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Mieczysław WEINBERG (1919-1996)
Complete Piano Works - vol. 4
Piano Sonata No.3, Op.31 [21:50]
Piano Sonata No.5, Op.58 [25:06]
Two Fugues for Ludmilla Berlinskaya* [3:40]
Piano Sonata No.6, Op.73 [14:00]
Allison Brewster Franzetti (piano)
rec. 23-25 November 2009 (Sonatas); 25-26 June 2010 (Two Fugues), The Gene and Shelley Enlow Recital Hall, Kean University, New Jersey, USA. *World Première Recording.
GRAND PIANO GP611 [64:36]

I’m now a fully fledged and paid-up member of the Weinberg admiration society. I might even say that I’m an addict who can’t get enough of him. With each new release I get temporary relief but always end up wanting more. This disc is good for me since I hadn’t previously heard his 3rd piano sonata. This brilliantly talented composer wrote it in the space of a single week in 1946. The first movement, marked Allegro tranquillo is anything but tranquil, rather it has an air of restlessness that is unsettling but is full of Weinberg’s trademark inventiveness and a memorable tune. The central section is a set of variations that seeks to explore then dispel the first movement’s disturbed character in what the booklet note author David Fanning calls “the archetypal Russian-tragic key of E flat minor”. That’s a key that will always remind listeners to Weinberg of his friend and mentor Shostakovich. The finale is no less austere with a recurrence of the second movement’s opening theme that appears in its closing moments. The sonata ends by melting away mid-phrase into the ether. I am always more moved by this kind of music than any that is light, bright and upbeat in character; sombre satisfies me. If you’re the same you can’t help but be affected by this sonata.
Weinberg’s penultimate piano sonata, his number 5, is heavily influenced by Shostakovich; particularly his 24 Preludes and Fugues, Op.87. If you had never come across Weinberg before, you’d bet money on it being by the older composer, especially the opening three or so minutes. Once you do know the music of this astonishing composer you simply accept that there were influences both ways and then concentrate on what makes the music uniquely his. In this sonata’s case it is a feature in this opening movement; his use of the passacaglia and its length of 603 bars making it unique in all piano repertoire. Again this music is both sombre and melodically superb. The way in which different pianists interpret music is always interesting, especially when it comes to speed. As an example of this while Allison Brewster Franzetti deals with the central andante in 7:10 Murray McLachlan (review) takes 10:27. Their total times for the sonata differ by only two minutes with Brewster Franzetti taking longer than McLachlan in both other movements. No doubt there are arguments in favour of each of these interpretations. As is often the case with such matters I enjoy the most whichever I’m listening to. The music itself is majestic. The finale has some memorable passages, particularly an insistent little tune formed by a pattern of repeated notes that is extremely exciting if disturbing. The movement ends with an echo of the opening passacaglia.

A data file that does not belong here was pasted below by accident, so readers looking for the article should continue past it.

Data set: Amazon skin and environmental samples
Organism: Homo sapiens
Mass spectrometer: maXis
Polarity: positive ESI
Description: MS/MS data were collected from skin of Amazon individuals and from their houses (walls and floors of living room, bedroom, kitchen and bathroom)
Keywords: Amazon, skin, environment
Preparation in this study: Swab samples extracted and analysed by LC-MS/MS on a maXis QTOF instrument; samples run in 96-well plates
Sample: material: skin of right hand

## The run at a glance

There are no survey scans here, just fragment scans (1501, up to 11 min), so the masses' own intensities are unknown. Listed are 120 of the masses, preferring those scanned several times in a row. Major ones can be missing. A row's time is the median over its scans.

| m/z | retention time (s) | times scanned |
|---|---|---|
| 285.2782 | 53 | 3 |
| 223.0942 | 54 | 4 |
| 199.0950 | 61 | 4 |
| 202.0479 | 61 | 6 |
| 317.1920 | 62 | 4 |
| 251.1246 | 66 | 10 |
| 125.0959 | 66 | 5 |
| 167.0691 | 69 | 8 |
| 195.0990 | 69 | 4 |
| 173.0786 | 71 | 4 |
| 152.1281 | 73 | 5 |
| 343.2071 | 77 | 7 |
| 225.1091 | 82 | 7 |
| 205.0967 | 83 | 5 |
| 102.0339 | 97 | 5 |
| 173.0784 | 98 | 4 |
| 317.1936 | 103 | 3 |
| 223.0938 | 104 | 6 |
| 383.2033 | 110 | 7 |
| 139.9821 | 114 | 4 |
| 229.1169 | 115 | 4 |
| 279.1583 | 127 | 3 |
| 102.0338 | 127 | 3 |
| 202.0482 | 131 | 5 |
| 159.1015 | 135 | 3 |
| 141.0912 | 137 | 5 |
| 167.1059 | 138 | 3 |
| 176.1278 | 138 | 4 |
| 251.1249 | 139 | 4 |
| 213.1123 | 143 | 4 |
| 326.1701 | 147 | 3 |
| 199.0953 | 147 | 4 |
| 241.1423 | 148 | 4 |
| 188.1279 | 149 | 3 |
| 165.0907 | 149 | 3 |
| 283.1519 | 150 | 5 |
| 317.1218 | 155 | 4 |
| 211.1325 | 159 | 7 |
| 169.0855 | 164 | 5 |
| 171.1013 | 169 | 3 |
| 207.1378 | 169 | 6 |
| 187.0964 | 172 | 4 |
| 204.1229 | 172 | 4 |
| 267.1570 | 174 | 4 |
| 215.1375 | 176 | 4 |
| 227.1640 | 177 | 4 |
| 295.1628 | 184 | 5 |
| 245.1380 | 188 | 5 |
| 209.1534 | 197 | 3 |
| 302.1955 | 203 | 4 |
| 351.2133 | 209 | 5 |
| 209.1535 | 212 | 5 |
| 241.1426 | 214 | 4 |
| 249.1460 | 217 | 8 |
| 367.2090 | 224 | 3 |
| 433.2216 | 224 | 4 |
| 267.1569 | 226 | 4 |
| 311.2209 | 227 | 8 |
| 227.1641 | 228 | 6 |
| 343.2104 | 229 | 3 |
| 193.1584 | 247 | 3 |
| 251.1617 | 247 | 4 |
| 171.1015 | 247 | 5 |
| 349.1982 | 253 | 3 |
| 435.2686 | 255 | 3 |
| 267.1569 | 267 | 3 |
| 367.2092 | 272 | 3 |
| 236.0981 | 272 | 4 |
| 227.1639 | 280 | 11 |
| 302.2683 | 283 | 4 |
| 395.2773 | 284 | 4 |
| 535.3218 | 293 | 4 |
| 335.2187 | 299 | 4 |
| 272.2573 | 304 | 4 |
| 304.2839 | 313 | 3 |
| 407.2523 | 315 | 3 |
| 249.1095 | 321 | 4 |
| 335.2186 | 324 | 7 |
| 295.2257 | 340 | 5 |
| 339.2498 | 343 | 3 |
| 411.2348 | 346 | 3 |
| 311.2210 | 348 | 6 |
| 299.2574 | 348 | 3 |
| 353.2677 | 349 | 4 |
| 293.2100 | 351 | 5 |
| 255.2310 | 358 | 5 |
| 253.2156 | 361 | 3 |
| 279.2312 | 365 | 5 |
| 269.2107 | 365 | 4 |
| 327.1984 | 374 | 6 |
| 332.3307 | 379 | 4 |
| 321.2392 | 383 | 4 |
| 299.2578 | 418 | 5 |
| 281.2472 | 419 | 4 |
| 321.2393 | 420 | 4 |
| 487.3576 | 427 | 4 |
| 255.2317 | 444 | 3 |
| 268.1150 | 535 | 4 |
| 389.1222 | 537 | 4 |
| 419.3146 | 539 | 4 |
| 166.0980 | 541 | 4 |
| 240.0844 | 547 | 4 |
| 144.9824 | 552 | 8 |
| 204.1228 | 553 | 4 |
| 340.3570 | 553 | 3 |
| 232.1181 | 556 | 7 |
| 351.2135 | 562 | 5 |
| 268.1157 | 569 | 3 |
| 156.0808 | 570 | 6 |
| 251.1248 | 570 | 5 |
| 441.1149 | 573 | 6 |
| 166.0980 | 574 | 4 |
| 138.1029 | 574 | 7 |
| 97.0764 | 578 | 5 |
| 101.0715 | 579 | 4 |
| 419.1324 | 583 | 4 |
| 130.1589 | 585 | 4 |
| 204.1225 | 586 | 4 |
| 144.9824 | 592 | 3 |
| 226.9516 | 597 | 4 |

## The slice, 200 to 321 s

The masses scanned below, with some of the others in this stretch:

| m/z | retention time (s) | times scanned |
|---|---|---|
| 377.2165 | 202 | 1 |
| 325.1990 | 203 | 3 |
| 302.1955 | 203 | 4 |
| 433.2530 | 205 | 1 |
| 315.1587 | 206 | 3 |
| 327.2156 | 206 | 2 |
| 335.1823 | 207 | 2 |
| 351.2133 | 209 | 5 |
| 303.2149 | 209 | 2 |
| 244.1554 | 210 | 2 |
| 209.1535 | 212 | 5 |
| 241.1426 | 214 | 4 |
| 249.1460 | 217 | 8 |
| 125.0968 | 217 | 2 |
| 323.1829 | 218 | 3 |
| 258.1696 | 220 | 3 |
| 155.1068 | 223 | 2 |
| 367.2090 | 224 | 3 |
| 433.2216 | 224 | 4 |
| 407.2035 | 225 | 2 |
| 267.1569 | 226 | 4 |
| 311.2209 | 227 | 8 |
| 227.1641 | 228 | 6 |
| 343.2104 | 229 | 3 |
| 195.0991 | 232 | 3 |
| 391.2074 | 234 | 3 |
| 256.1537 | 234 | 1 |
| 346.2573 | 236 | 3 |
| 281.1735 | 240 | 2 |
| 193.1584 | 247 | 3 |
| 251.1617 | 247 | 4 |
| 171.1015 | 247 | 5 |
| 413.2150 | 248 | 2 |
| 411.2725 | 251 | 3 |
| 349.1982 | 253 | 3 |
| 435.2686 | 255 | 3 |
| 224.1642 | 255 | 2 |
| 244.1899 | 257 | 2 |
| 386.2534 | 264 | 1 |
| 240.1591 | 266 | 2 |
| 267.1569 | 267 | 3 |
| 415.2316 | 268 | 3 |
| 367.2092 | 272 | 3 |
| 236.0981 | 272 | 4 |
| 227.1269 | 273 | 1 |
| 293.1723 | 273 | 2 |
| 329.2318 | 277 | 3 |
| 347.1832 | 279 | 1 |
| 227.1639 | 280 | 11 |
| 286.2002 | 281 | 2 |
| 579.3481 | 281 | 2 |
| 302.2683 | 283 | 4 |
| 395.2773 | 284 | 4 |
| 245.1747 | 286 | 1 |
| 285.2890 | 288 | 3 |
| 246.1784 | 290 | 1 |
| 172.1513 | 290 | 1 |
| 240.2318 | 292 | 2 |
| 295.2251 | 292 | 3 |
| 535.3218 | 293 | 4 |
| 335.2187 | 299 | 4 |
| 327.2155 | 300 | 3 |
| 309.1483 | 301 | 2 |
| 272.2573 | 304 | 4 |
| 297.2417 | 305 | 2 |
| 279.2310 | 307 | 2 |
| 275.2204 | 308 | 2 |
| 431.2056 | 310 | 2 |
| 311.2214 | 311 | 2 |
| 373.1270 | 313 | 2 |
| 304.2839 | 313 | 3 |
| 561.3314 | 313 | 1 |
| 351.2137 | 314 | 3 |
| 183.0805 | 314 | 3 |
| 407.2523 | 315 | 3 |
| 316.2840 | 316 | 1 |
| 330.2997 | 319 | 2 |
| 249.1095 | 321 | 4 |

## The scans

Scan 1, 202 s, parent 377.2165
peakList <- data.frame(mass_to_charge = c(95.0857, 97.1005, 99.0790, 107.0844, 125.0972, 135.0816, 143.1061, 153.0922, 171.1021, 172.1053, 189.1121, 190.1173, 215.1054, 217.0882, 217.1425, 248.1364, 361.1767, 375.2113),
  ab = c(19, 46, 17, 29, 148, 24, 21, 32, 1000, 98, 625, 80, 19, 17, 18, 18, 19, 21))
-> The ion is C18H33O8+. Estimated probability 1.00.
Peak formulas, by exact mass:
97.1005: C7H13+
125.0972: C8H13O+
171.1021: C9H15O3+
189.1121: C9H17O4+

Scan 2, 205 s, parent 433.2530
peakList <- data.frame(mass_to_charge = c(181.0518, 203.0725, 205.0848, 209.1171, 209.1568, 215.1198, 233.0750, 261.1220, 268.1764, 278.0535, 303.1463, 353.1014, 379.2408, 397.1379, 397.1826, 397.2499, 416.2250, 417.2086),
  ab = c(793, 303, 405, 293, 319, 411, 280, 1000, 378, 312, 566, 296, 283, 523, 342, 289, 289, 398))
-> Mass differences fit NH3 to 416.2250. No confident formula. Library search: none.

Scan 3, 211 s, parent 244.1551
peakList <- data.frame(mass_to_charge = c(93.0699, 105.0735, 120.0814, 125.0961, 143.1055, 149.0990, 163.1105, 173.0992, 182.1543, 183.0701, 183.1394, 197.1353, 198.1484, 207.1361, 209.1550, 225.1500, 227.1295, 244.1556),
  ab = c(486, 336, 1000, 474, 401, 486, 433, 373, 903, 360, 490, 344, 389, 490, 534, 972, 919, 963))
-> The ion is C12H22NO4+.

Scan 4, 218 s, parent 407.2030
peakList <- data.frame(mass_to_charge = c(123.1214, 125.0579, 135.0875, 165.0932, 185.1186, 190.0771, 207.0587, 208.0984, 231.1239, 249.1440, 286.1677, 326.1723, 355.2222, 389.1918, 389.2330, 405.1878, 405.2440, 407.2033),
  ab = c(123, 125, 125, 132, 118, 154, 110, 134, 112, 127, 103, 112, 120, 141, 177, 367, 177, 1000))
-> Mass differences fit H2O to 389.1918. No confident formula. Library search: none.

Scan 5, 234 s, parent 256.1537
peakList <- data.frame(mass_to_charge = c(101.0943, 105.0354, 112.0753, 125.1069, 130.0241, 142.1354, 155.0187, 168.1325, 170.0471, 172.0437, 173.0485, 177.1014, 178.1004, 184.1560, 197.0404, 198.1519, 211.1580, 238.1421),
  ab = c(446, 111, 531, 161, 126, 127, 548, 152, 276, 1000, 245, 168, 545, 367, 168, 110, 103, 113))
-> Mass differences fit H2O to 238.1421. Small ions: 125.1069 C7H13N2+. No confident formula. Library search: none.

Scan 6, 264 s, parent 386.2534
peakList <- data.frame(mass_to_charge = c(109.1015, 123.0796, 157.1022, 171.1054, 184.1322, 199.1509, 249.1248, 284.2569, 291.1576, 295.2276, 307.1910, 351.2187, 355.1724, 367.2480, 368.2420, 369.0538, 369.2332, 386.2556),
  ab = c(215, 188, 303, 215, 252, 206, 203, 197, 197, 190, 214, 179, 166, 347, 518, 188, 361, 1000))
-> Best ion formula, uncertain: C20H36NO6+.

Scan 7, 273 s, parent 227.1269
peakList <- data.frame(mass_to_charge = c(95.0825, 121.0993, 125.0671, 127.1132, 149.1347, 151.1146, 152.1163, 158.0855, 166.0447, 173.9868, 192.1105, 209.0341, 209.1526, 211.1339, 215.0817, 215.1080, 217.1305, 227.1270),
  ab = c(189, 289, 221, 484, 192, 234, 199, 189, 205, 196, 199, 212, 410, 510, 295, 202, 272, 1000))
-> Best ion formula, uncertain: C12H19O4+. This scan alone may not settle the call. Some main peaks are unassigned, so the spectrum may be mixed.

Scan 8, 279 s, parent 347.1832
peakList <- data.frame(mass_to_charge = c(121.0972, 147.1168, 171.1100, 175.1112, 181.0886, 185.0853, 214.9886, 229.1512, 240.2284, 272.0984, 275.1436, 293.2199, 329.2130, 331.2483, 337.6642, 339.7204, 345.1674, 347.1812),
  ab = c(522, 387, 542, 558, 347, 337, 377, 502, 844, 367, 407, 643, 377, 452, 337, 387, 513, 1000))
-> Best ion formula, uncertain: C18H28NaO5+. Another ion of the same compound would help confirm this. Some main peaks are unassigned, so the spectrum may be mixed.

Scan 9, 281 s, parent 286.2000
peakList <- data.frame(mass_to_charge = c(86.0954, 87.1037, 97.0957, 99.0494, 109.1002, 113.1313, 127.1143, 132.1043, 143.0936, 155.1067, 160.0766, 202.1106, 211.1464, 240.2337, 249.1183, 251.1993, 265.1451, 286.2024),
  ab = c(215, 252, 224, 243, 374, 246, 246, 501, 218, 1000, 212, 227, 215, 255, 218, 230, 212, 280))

The short Two Fugues for Ludmilla Berlinskaya, of which this is a world première, were written to help the daughter of Valentin Berlinsky, the Borodin Quartet’s cellist, with an exam she faced in stylistic composition. Was Weinberg intending her to pass these off as her own; certainly he presented them to Ludmilla without her father’s knowledge on the evening before the exam. Presumably they were not recognised as being by a master composer by the examiners since there was, as David Fanning points out, a purposeful lack of “constant harmonic felicity”.
The last of Weinberg’s piano sonatas, his sixth, opens with a lovely little four-note tune which gives way to a sad and serious central lament before returning to close the movement. The last movement is propelled along by an insistent rhythmic drive. It features patterns of repeated notes that are so often a feature of Weinberg’s writing and which serve to round off his cycle of piano sonatas magnificently. As Fanning points out, apart from reworking the Sonatina, Op.49 into a full-blown sonata but without a fresh designation, Weinberg never wrote any further substantial works for his own instrument; this despite living for another 36 years after the sixth was completed. Perhaps he felt he’d said it all and what he did write for the piano was so impressive, so deep, so profoundly felt and expressed and so musically satisfying that we are lucky indeed to have it.
Allison Brewster Franzetti is superb in this repertoire with thoughtful interpretations and a wonderfully fluid sound. This disc is equally impressive as the other of hers I reviewed here before: Complete Piano Works, vol. 2 which included Weinberg’s aforementioned Sonatina and his 4th sonata (review).
The introspection that Weinberg weaves into all his piano music is an element that I find particularly satisfying and like Shostakovich it is the solo piano works and chamber music where composers such as these can escape and be themselves, expressing their innermost thoughts in extremely personal ways. It is a privilege to be able to share in this and Franzetti has delivered these thoughts and feelings in a most telling way which makes for a wonderful rounding off of the complete piano works of this incredible musical personality.
Steve Arloff